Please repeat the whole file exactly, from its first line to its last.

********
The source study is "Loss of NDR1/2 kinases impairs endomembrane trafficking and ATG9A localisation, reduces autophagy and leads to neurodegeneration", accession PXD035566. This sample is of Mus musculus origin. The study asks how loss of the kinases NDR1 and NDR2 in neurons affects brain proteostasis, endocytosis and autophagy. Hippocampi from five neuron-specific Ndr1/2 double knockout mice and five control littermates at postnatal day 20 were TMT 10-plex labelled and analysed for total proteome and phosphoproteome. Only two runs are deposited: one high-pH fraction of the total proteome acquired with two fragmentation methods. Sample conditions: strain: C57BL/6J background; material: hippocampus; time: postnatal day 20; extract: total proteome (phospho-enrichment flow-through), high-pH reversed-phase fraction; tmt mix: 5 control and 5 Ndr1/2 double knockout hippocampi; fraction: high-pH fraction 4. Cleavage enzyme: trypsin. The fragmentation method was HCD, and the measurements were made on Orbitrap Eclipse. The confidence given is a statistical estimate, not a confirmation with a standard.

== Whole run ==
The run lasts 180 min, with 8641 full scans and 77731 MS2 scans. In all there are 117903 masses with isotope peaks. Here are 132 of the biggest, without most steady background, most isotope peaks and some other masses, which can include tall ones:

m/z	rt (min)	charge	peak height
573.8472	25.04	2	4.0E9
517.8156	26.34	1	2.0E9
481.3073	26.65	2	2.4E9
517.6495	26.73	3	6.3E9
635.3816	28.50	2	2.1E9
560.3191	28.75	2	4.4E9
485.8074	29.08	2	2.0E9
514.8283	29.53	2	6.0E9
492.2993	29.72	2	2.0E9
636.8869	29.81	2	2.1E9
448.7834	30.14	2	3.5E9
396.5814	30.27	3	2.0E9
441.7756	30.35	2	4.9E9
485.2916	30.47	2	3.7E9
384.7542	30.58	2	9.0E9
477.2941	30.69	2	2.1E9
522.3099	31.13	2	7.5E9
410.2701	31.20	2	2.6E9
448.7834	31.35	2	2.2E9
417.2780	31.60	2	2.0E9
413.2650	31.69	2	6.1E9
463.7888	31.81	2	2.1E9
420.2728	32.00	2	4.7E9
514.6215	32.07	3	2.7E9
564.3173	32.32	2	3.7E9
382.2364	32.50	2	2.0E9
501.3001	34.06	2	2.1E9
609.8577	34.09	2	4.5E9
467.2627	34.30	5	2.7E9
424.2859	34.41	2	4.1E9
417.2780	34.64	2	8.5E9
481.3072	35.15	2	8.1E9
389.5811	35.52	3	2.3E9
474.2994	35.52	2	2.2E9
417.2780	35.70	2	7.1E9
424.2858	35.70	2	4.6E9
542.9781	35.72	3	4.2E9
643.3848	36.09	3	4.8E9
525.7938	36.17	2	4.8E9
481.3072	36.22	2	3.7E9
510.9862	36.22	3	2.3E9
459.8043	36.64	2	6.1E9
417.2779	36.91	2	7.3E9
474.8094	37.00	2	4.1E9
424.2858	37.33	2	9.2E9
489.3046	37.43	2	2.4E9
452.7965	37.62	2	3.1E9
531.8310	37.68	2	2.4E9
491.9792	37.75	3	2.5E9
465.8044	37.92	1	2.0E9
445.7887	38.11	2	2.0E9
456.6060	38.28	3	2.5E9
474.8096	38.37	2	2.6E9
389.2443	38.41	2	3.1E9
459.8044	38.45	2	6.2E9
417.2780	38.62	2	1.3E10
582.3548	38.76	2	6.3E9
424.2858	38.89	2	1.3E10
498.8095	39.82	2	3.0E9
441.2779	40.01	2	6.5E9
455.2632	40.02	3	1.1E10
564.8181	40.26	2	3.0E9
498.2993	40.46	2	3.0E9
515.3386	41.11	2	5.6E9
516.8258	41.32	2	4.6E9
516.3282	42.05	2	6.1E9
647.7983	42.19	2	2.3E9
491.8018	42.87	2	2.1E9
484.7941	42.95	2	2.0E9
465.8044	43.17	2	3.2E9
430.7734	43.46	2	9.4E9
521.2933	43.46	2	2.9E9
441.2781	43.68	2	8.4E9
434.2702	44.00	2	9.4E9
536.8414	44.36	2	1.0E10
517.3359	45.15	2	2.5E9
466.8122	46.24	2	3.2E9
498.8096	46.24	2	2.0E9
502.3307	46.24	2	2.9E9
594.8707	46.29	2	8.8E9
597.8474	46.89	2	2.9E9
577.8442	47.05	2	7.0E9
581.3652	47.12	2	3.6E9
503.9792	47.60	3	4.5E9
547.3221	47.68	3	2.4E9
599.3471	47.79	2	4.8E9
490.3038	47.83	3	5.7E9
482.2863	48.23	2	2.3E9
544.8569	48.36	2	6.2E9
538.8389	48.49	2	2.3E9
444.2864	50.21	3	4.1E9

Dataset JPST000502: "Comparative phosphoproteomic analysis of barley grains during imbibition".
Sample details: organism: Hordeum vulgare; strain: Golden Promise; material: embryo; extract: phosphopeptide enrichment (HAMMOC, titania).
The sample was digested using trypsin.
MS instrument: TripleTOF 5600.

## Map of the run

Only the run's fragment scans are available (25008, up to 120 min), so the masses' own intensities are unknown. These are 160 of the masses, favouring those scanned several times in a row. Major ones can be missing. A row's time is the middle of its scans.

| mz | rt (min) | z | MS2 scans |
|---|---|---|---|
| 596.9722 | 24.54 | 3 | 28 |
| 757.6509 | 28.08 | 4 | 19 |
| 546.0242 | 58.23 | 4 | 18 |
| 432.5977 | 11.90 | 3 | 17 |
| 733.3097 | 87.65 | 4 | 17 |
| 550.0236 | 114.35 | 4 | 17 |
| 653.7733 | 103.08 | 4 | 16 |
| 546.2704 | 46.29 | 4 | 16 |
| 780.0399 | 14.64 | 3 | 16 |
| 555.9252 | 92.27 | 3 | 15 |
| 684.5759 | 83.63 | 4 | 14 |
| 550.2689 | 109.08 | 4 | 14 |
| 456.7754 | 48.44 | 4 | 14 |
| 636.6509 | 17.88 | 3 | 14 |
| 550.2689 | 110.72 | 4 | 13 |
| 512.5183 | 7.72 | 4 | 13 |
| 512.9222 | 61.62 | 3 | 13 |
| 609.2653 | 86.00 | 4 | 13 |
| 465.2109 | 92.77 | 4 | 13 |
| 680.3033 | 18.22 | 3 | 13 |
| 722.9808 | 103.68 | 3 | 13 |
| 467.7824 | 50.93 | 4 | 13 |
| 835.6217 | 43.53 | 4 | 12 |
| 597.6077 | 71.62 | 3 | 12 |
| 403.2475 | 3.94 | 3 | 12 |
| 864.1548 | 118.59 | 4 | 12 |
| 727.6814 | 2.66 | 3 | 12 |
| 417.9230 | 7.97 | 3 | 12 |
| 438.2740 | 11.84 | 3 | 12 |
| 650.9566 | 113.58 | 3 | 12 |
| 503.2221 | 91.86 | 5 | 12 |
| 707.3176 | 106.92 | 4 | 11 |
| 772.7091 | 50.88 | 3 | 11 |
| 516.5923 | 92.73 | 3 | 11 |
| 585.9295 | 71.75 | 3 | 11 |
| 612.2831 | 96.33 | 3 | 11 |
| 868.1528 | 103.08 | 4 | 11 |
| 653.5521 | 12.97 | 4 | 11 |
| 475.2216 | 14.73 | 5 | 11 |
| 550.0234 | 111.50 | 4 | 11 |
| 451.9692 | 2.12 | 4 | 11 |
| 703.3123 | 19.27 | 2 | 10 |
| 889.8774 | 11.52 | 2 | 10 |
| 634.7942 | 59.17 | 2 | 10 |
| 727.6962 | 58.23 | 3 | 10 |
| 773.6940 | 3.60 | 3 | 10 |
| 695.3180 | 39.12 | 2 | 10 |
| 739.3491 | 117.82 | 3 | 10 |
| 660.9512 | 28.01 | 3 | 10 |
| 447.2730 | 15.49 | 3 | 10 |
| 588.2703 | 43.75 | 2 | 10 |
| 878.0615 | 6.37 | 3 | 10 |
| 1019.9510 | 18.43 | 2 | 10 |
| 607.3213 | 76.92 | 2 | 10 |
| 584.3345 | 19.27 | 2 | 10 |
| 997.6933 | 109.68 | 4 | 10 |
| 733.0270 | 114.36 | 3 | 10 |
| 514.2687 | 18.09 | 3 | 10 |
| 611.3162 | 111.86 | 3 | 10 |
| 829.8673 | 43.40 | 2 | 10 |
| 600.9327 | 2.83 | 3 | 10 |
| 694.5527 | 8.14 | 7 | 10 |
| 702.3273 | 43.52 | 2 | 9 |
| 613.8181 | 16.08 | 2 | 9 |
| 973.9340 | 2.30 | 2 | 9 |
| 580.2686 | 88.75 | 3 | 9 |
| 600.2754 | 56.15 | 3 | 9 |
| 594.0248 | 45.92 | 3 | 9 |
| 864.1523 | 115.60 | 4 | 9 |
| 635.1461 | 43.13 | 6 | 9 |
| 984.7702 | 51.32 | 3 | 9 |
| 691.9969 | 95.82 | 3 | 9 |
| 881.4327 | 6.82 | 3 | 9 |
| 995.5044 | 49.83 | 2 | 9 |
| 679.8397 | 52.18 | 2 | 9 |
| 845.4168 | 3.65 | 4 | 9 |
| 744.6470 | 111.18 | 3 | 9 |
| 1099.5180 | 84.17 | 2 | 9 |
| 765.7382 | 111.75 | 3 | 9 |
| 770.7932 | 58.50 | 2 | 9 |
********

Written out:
The source study is "Loss of NDR1/2 kinases impairs endomembrane trafficking and ATG9A localisation, reduces autophagy and leads to neurodegeneration", accession PXD035566. This sample is of Mus musculus origin. The study asks how loss of the kinases NDR1 and NDR2 in neurons affects brain proteostasis, endocytosis and autophagy. Hippocampi from five neuron-specific Ndr1/2 double knockout mice and five control littermates at postnatal day 20 were TMT 10-plex labelled and analysed for total proteome and phosphoproteome. Only two runs are deposited: one high-pH fraction of the total proteome acquired with two fragmentation methods. Sample conditions: strain: C57BL/6J background; material: hippocampus; time: postnatal day 20; extract: total proteome (phospho-enrichment flow-through), high-pH reversed-phase fraction; tmt mix: 5 control and 5 Ndr1/2 double knockout hippocampi; fraction: high-pH fraction 4. Cleavage enzyme: trypsin. The fragmentation method was HCD, and the measurements were made on Orbitrap Eclipse. The confidence given is a statistical estimate, not a confirmation with a standard.

== Whole run ==
The run lasts 180 min, with 8641 full scans and 77731 MS2 scans. In all there are 117903 masses with isotope peaks. Here are 132 of the biggest, without most steady background, most isotope peaks and some other masses, which can include tall ones:

m/z	rt (min)	charge	peak height
573.8472	25.04	2	4.0E9
517.8156	26.34	1	2.0E9
481.3073	26.65	2	2.4E9
517.6495	26.73	3	6.3E9
635.3816	28.50	2	2.1E9
560.3191	28.75	2	4.4E9
485.8074	29.08	2	2.0E9
514.8283	29.53	2	6.0E9
492.2993	29.72	2	2.0E9
636.8869	29.81	2	2.1E9
448.7834	30.14	2	3.5E9
396.5814	30.27	3	2.0E9
441.7756	30.35	2	4.9E9
485.2916	30.47	2	3.7E9
384.7542	30.58	2	9.0E9
477.2941	30.69	2	2.1E9
522.3099	31.13	2	7.5E9
410.2701	31.20	2	2.6E9
448.7834	31.35	2	2.2E9
417.2780	31.60	2	2.0E9
413.2650	31.69	2	6.1E9
463.7888	31.81	2	2.1E9
420.2728	32.00	2	4.7E9
514.6215	32.07	3	2.7E9
564.3173	32.32	2	3.7E9
382.2364	32.50	2	2.0E9
501.3001	34.06	2	2.1E9
609.8577	34.09	2	4.5E9
467.2627	34.30	5	2.7E9
424.2859	34.41	2	4.1E9
417.2780	34.64	2	8.5E9
481.3072	35.15	2	8.1E9
389.5811	35.52	3	2.3E9
474.2994	35.52	2	2.2E9
417.2780	35.70	2	7.1E9
424.2858	35.70	2	4.6E9
542.9781	35.72	3	4.2E9
643.3848	36.09	3	4.8E9
525.7938	36.17	2	4.8E9
481.3072	36.22	2	3.7E9
510.9862	36.22	3	2.3E9
459.8043	36.64	2	6.1E9
417.2779	36.91	2	7.3E9
474.8094	37.00	2	4.1E9
424.2858	37.33	2	9.2E9
489.3046	37.43	2	2.4E9
452.7965	37.62	2	3.1E9
531.8310	37.68	2	2.4E9
491.9792	37.75	3	2.5E9
465.8044	37.92	1	2.0E9
445.7887	38.11	2	2.0E9
456.6060	38.28	3	2.5E9
474.8096	38.37	2	2.6E9
389.2443	38.41	2	3.1E9
459.8044	38.45	2	6.2E9
417.2780	38.62	2	1.3E10
582.3548	38.76	2	6.3E9
424.2858	38.89	2	1.3E10
498.8095	39.82	2	3.0E9
441.2779	40.01	2	6.5E9
455.2632	40.02	3	1.1E10
564.8181	40.26	2	3.0E9
498.2993	40.46	2	3.0E9
515.3386	41.11	2	5.6E9
516.8258	41.32	2	4.6E9
516.3282	42.05	2	6.1E9
647.7983	42.19	2	2.3E9
491.8018	42.87	2	2.1E9
484.7941	42.95	2	2.0E9
465.8044	43.17	2	3.2E9
430.7734	43.46	2	9.4E9
521.2933	43.46	2	2.9E9
441.2781	43.68	2	8.4E9
434.2702	44.00	2	9.4E9
536.8414	44.36	2	1.0E10
517.3359	45.15	2	2.5E9
466.8122	46.24	2	3.2E9
498.8096	46.24	2	2.0E9
502.3307	46.24	2	2.9E9
594.8707	46.29	2	8.8E9
597.8474	46.89	2	2.9E9
577.8442	47.05	2	7.0E9
581.3652	47.12	2	3.6E9
503.9792	47.60	3	4.5E9
547.3221	47.68	3	2.4E9
599.3471	47.79	2	4.8E9
490.3038	47.83	3	5.7E9
482.2863	48.23	2	2.3E9
544.8569	48.36	2	6.2E9
538.8389	48.49	2	2.3E9
444.2864	50.21	3	4.1E9

Dataset JPST000502: "Comparative phosphoproteomic analysis of barley grains during imbibition".
Sample details: organism: Hordeum vulgare; strain: Golden Promise; material: embryo; extract: phosphopeptide enrichment (HAMMOC, titania).
The sample was digested using trypsin.
MS instrument: TripleTOF 5600.

## Map of the run

Only the run's fragment scans are available (25008, up to 120 min), so the masses' own intensities are unknown. These are 160 of the masses, favouring those scanned several times in a row. Major ones can be missing. A row's time is the middle of its scans.

| mz | rt (min) | z | MS2 scans |
|---|---|---|---|
| 596.9722 | 24.54 | 3 | 28 |
| 757.6509 | 28.08 | 4 | 19 |
| 546.0242 | 58.23 | 4 | 18 |
| 432.5977 | 11.90 | 3 | 17 |
| 733.3097 | 87.65 | 4 | 17 |
| 550.0236 | 114.35 | 4 | 17 |
| 653.7733 | 103.08 | 4 | 16 |
| 546.2704 | 46.29 | 4 | 16 |
| 780.0399 | 14.64 | 3 | 16 |
| 555.9252 | 92.27 | 3 | 15 |
| 684.5759 | 83.63 | 4 | 14 |
| 550.2689 | 109.08 | 4 | 14 |
| 456.7754 | 48.44 | 4 | 14 |
| 636.6509 | 17.88 | 3 | 14 |
| 550.2689 | 110.72 | 4 | 13 |
| 512.5183 | 7.72 | 4 | 13 |
| 512.9222 | 61.62 | 3 | 13 |
| 609.2653 | 86.00 | 4 | 13 |
| 465.2109 | 92.77 | 4 | 13 |
| 680.3033 | 18.22 | 3 | 13 |
| 722.9808 | 103.68 | 3 | 13 |
| 467.7824 | 50.93 | 4 | 13 |
| 835.6217 | 43.53 | 4 | 12 |
| 597.6077 | 71.62 | 3 | 12 |
| 403.2475 | 3.94 | 3 | 12 |
| 864.1548 | 118.59 | 4 | 12 |
| 727.6814 | 2.66 | 3 | 12 |
| 417.9230 | 7.97 | 3 | 12 |
| 438.2740 | 11.84 | 3 | 12 |
| 650.9566 | 113.58 | 3 | 12 |
| 503.2221 | 91.86 | 5 | 12 |
| 707.3176 | 106.92 | 4 | 11 |
| 772.7091 | 50.88 | 3 | 11 |
| 516.5923 | 92.73 | 3 | 11 |
| 585.9295 | 71.75 | 3 | 11 |
| 612.2831 | 96.33 | 3 | 11 |
| 868.1528 | 103.08 | 4 | 11 |
| 653.5521 | 12.97 | 4 | 11 |
| 475.2216 | 14.73 | 5 | 11 |
| 550.0234 | 111.50 | 4 | 11 |
| 451.9692 | 2.12 | 4 | 11 |
| 703.3123 | 19.27 | 2 | 10 |
| 889.8774 | 11.52 | 2 | 10 |
| 634.7942 | 59.17 | 2 | 10 |
| 727.6962 | 58.23 | 3 | 10 |
| 773.6940 | 3.60 | 3 | 10 |
| 695.3180 | 39.12 | 2 | 10 |
| 739.3491 | 117.82 | 3 | 10 |
| 660.9512 | 28.01 | 3 | 10 |
| 447.2730 | 15.49 | 3 | 10 |
| 588.2703 | 43.75 | 2 | 10 |
| 878.0615 | 6.37 | 3 | 10 |
| 1019.9510 | 18.43 | 2 | 10 |
| 607.3213 | 76.92 | 2 | 10 |
| 584.3345 | 19.27 | 2 | 10 |
| 997.6933 | 109.68 | 4 | 10 |
| 733.0270 | 114.36 | 3 | 10 |
| 514.2687 | 18.09 | 3 | 10 |
| 611.3162 | 111.86 | 3 | 10 |
| 829.8673 | 43.40 | 2 | 10 |
| 600.9327 | 2.83 | 3 | 10 |
| 694.5527 | 8.14 | 7 | 10 |
| 702.3273 | 43.52 | 2 | 9 |
| 613.8181 | 16.08 | 2 | 9 |
| 973.9340 | 2.30 | 2 | 9 |
| 580.2686 | 88.75 | 3 | 9 |
| 600.2754 | 56.15 | 3 | 9 |
| 594.0248 | 45.92 | 3 | 9 |
| 864.1523 | 115.60 | 4 | 9 |
| 635.1461 | 43.13 | 6 | 9 |
| 984.7702 | 51.32 | 3 | 9 |
| 691.9969 | 95.82 | 3 | 9 |
| 881.4327 | 6.82 | 3 | 9 |
| 995.5044 | 49.83 | 2 | 9 |
| 679.8397 | 52.18 | 2 | 9 |
| 845.4168 | 3.65 | 4 | 9 |
| 744.6470 | 111.18 | 3 | 9 |
| 1099.5180 | 84.17 | 2 | 9 |
| 765.7382 | 111.75 | 3 | 9 |
| 770.7932 | 58.50 | 2 | 9 |